Public Pensions and Saving Souls

Public Pensions and Saving Souls

In recent years, I have written many times of the tremendous public investment deficit facing this country. Our infrastructure is old, and it isn’t being replaced or maintained–we need a real commitment in order to grow a sustainable and green economy in the twenty-first century.

 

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In recent years, I have written many times of the tremendous public investment deficit facing this country. Our infrastructure is old, and it isn’t being replaced or maintained–we need a real commitment in order to grow a sustainable and green economy in the twenty-first century.

But resources are now harder than ever to come by, especially with the deficit hawks shrieking every time the Obama administration attempts to invest in an economic recovery.

It should come as no surprise then that poised to cash-in on our national crisis are the same private equity folks whose casino culture brought us our current economic collapse. In our public assets–our bridges, highways, airports, etc.–they see an opportunity to leverage debt all over again, throw in gobs of money, raise user fees, and gain exorbitant short-term returns at the expense of the rest of us.

"There is no way they can get those kinds of returns without hurting consumers," Andrew Stern, President of the Service Employees International Union (SEIU) told me. "What are the new twenty-first century alternative ways to solve American economic needs without continually enriching the same group of people whose only interest is not in our country but is in their company?"

Fortunately, there is at least one very smart alternative. Public pension funds.

"We’re at a moment where the country is both desperately in need of funds for infrastructure in the long run, and for jobs in the short and the mid-run, until the economy does hopefully produce jobs and not just a jobless recovery," said Stern. "We’re also at a crossroads as to whether the funding for infrastructure is going to put our public resources into private hands, or keep it in public hands. The good news is that these public pension funds are beginning to think about the fact that they actually are one of the places in America that really does have capital…. Here are people investing billions of dollars a year, and the only issue is where are they going to invest this money?"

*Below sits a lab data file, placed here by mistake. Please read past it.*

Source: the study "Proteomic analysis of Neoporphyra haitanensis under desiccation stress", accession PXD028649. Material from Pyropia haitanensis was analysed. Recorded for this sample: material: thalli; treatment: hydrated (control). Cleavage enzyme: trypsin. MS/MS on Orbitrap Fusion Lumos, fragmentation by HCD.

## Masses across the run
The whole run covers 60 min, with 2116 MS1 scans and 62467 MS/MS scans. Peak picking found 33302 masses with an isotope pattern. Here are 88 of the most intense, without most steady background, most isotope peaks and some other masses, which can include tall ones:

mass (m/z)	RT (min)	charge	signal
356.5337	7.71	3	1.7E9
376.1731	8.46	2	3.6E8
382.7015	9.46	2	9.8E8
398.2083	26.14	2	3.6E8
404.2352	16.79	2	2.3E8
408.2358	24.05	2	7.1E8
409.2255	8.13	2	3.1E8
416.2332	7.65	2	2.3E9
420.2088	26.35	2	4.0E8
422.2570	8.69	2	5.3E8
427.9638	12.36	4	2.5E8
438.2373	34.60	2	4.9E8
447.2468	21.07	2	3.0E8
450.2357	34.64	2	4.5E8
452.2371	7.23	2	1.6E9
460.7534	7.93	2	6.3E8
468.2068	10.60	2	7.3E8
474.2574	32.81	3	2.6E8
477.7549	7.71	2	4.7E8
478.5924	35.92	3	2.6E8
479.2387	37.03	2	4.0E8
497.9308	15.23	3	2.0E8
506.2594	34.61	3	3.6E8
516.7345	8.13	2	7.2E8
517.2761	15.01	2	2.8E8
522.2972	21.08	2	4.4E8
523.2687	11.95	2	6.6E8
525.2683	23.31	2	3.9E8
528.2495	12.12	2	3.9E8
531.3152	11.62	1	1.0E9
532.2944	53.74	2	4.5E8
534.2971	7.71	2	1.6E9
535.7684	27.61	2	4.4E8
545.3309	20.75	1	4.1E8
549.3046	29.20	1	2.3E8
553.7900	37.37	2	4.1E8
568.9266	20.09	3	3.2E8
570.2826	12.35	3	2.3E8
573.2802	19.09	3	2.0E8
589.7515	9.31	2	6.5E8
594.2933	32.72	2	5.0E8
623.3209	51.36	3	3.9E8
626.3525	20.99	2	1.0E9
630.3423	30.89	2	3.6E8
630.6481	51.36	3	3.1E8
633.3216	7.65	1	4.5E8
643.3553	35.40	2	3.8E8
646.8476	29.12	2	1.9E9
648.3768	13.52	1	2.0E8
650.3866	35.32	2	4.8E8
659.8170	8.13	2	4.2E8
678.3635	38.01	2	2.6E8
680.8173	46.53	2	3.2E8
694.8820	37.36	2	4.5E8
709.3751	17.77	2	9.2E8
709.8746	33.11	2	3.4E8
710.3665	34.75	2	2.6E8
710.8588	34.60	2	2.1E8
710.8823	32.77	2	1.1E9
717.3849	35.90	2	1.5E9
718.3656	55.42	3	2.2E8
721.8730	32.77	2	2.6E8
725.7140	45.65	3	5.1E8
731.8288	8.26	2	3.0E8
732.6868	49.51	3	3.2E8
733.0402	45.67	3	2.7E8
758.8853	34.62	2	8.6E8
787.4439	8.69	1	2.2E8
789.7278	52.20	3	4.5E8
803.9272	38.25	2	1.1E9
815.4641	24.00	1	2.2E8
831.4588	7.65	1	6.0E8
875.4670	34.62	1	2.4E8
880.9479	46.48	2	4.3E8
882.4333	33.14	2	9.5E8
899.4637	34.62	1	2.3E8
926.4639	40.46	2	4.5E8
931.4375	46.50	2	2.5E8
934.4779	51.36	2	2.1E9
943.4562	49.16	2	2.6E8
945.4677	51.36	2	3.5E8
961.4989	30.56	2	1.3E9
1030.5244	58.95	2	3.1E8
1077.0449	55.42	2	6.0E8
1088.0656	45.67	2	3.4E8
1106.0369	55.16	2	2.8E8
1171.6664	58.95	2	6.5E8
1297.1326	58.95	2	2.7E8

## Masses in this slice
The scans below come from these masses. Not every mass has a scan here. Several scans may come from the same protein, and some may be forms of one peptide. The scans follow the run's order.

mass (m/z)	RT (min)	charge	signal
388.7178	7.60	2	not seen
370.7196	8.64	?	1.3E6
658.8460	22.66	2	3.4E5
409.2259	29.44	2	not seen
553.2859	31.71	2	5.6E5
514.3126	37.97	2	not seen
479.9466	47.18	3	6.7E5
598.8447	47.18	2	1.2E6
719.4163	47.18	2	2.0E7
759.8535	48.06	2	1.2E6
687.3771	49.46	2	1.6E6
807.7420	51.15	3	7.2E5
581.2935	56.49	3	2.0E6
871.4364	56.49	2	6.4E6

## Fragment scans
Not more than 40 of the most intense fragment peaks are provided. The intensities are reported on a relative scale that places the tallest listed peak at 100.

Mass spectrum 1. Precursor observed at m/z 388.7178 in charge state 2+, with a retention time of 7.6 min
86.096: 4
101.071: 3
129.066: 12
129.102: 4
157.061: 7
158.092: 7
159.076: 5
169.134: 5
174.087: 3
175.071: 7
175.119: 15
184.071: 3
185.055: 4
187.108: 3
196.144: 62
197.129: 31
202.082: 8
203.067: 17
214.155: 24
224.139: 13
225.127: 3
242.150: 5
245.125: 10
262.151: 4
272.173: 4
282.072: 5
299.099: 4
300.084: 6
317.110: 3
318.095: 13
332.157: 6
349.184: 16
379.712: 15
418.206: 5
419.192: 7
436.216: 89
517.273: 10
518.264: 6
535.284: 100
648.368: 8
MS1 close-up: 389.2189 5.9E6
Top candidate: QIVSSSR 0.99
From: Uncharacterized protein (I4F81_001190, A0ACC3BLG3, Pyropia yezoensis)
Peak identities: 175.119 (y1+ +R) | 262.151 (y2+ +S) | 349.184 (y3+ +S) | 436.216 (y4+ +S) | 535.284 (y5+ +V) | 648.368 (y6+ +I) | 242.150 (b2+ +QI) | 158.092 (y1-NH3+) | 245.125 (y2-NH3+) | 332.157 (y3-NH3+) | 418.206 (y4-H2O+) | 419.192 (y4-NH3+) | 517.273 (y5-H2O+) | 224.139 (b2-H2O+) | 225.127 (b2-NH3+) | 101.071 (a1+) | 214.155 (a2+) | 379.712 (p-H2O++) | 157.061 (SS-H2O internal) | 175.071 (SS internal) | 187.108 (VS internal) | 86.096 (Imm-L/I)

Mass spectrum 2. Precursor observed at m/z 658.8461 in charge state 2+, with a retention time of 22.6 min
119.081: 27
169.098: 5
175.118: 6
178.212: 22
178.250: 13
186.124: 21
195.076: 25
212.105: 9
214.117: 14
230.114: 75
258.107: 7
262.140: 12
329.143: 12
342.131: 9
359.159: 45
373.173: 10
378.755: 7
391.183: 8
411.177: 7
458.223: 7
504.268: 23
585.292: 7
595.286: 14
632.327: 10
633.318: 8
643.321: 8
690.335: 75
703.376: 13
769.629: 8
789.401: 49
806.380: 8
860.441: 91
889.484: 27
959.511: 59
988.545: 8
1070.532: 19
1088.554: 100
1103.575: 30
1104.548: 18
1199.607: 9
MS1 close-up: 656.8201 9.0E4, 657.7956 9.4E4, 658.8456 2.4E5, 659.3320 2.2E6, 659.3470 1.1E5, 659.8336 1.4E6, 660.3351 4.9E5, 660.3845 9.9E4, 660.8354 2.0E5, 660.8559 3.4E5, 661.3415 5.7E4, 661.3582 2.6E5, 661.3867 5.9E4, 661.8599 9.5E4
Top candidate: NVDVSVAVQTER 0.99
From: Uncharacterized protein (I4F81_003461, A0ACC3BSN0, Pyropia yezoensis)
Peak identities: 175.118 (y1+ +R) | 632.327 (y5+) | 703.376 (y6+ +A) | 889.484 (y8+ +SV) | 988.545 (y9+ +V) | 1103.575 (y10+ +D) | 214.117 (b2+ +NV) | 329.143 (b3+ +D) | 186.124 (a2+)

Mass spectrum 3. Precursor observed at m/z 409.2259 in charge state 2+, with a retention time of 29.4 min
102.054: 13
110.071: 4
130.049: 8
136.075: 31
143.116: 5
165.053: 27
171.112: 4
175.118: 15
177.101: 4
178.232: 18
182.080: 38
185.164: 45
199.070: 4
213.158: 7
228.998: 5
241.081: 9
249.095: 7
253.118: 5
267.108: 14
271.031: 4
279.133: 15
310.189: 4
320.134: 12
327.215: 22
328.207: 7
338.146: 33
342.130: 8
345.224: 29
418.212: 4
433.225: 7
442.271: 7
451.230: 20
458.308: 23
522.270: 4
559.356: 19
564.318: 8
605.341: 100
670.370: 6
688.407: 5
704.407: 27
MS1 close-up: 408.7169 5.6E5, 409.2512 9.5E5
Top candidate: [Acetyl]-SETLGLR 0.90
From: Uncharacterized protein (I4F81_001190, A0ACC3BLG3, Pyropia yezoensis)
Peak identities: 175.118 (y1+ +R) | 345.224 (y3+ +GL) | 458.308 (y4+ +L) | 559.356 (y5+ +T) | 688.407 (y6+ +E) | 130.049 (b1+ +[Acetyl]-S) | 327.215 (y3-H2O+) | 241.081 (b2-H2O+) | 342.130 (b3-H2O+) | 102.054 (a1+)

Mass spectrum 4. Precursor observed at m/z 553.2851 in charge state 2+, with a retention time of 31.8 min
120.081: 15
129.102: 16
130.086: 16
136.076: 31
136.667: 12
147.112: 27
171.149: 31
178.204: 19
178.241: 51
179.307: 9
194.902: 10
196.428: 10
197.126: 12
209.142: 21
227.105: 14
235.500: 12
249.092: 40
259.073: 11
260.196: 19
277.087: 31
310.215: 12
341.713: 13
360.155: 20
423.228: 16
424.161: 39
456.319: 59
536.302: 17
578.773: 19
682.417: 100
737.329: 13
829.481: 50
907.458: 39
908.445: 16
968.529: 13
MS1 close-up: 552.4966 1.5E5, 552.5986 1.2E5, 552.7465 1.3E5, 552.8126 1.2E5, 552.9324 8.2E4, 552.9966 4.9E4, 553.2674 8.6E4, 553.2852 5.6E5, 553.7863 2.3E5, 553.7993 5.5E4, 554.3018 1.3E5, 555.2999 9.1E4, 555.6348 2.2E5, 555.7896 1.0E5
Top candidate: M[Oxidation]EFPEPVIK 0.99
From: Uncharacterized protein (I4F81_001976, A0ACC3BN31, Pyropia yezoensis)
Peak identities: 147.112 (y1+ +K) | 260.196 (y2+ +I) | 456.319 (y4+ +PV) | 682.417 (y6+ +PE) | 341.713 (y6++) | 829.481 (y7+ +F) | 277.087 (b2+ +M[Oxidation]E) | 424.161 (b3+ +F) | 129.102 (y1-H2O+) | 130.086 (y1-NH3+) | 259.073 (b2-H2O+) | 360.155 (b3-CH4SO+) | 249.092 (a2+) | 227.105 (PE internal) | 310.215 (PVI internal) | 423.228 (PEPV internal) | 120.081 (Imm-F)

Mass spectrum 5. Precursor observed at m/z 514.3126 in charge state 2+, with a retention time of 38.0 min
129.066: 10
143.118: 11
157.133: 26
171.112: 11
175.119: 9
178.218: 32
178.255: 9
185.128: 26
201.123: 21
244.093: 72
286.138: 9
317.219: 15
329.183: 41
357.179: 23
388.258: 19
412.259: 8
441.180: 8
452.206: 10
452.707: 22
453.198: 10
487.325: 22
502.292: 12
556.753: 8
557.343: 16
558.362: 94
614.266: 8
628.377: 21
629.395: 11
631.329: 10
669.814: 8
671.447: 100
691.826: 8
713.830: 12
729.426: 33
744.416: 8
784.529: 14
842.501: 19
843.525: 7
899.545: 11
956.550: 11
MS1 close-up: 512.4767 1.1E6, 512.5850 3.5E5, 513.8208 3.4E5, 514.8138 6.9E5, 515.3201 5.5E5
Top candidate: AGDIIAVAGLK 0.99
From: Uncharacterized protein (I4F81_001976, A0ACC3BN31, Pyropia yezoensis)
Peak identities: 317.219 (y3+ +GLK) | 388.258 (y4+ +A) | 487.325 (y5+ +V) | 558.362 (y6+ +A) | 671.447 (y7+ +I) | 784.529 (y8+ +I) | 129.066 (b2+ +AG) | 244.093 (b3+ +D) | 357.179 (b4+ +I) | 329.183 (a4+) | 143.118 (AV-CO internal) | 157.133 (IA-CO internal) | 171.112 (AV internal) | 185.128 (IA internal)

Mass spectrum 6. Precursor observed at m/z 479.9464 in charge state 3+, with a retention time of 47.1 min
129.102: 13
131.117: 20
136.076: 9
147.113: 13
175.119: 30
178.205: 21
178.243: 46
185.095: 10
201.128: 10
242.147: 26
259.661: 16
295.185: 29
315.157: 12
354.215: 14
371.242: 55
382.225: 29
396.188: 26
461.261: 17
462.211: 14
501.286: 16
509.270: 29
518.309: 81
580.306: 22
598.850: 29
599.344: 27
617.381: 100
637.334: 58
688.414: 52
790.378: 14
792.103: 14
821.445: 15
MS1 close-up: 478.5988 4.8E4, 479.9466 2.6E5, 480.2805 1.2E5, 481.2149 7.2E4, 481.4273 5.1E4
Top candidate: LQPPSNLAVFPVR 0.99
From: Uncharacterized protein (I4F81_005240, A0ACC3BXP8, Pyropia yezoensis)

In contrast to private equity firms, who usually charge a 2 percent management fee and take 20 percent of the profits, public pension funds are looking for a return of 7 or 8 percent annually over the long-term. That would make it much easier to manage a public asset in the public interest, rather than in the interest of Wall Street investors.

"All the worst instincts that got us into the financial crisis, we do not want those wrecking infrastructure," said Stephen Abrecht, Executive Director of Benefit Funds, SEIU Master Trust. "They wrecked the mortgage industry, we don’t want them wrecking the infrastructure industry with the same short-term, risk-taking kinds of strategies."

"One of the advantages of public pension funds is that it doesn’t need to make high rates of return on every investment," said Stern. "They can determine that this is a mid-range investment, try to [get] like 7or 8 percent annually, which will make a huge difference on how that money can be paid back as opposed to if you’re trying to make 30 to 35 percent a year."

Many public pension funds are now taking the lead on exploring this new avenue for investment. In August a consultant called Pension Consulting Alliance (PCA) issued a Request for Information (RFI) for infrastructure investment management services on behalf of its public pension fund clients. In response, PCA received over 60 proposals from infrastructure managers. Next steps include selecting the firms to work with, committing assets to a common fund, and then looking for projects to invest in.

SEIU has been stimulating discussions about this with financial professionals for the past two years and this progress is a good sign.

"We’ve gone from a lot of people saying this is a really good idea, to a group of funds taking leadership here, and actually going forward," said Stern. "It’s exciting to us, because if you could get something going, if you appreciate public pension funds have a trillion dollars in assets or so… if they put 5 percent of their assets into infrastructure through this process, you’re talking $50 billion which could be leveraged into hundred of billions of dollars… You could do something rather significant, to both improve job opportunities in this country, and at the same time keep assets in the public domain."

Stern said SEIU members are very supportive of this effort.

"When there is no money on the public side, then the only option is to go to Goldman Sachs and sell your soul. So they’d rather save their souls, than sell their souls and sell their bridges and roads," he said.

What is also key here is the opportunity to promote a dialogue about alternative ways to invest in our infrastructure and build a twenty-first century, sustainable economy.

"I do think there needs to be an American conversation about how we are going to find new ways that have public-private partnerships, that are not based upon attempts to gain extraordinary rates of return over what are really public assets," said Stern. "We just don’t need our governments who are in desperate needs of cash making quick fix deals that may produce temporary relief but create permanent harm to taxpayers in terms of polls and fees and things that are used to recoup the immediate investment."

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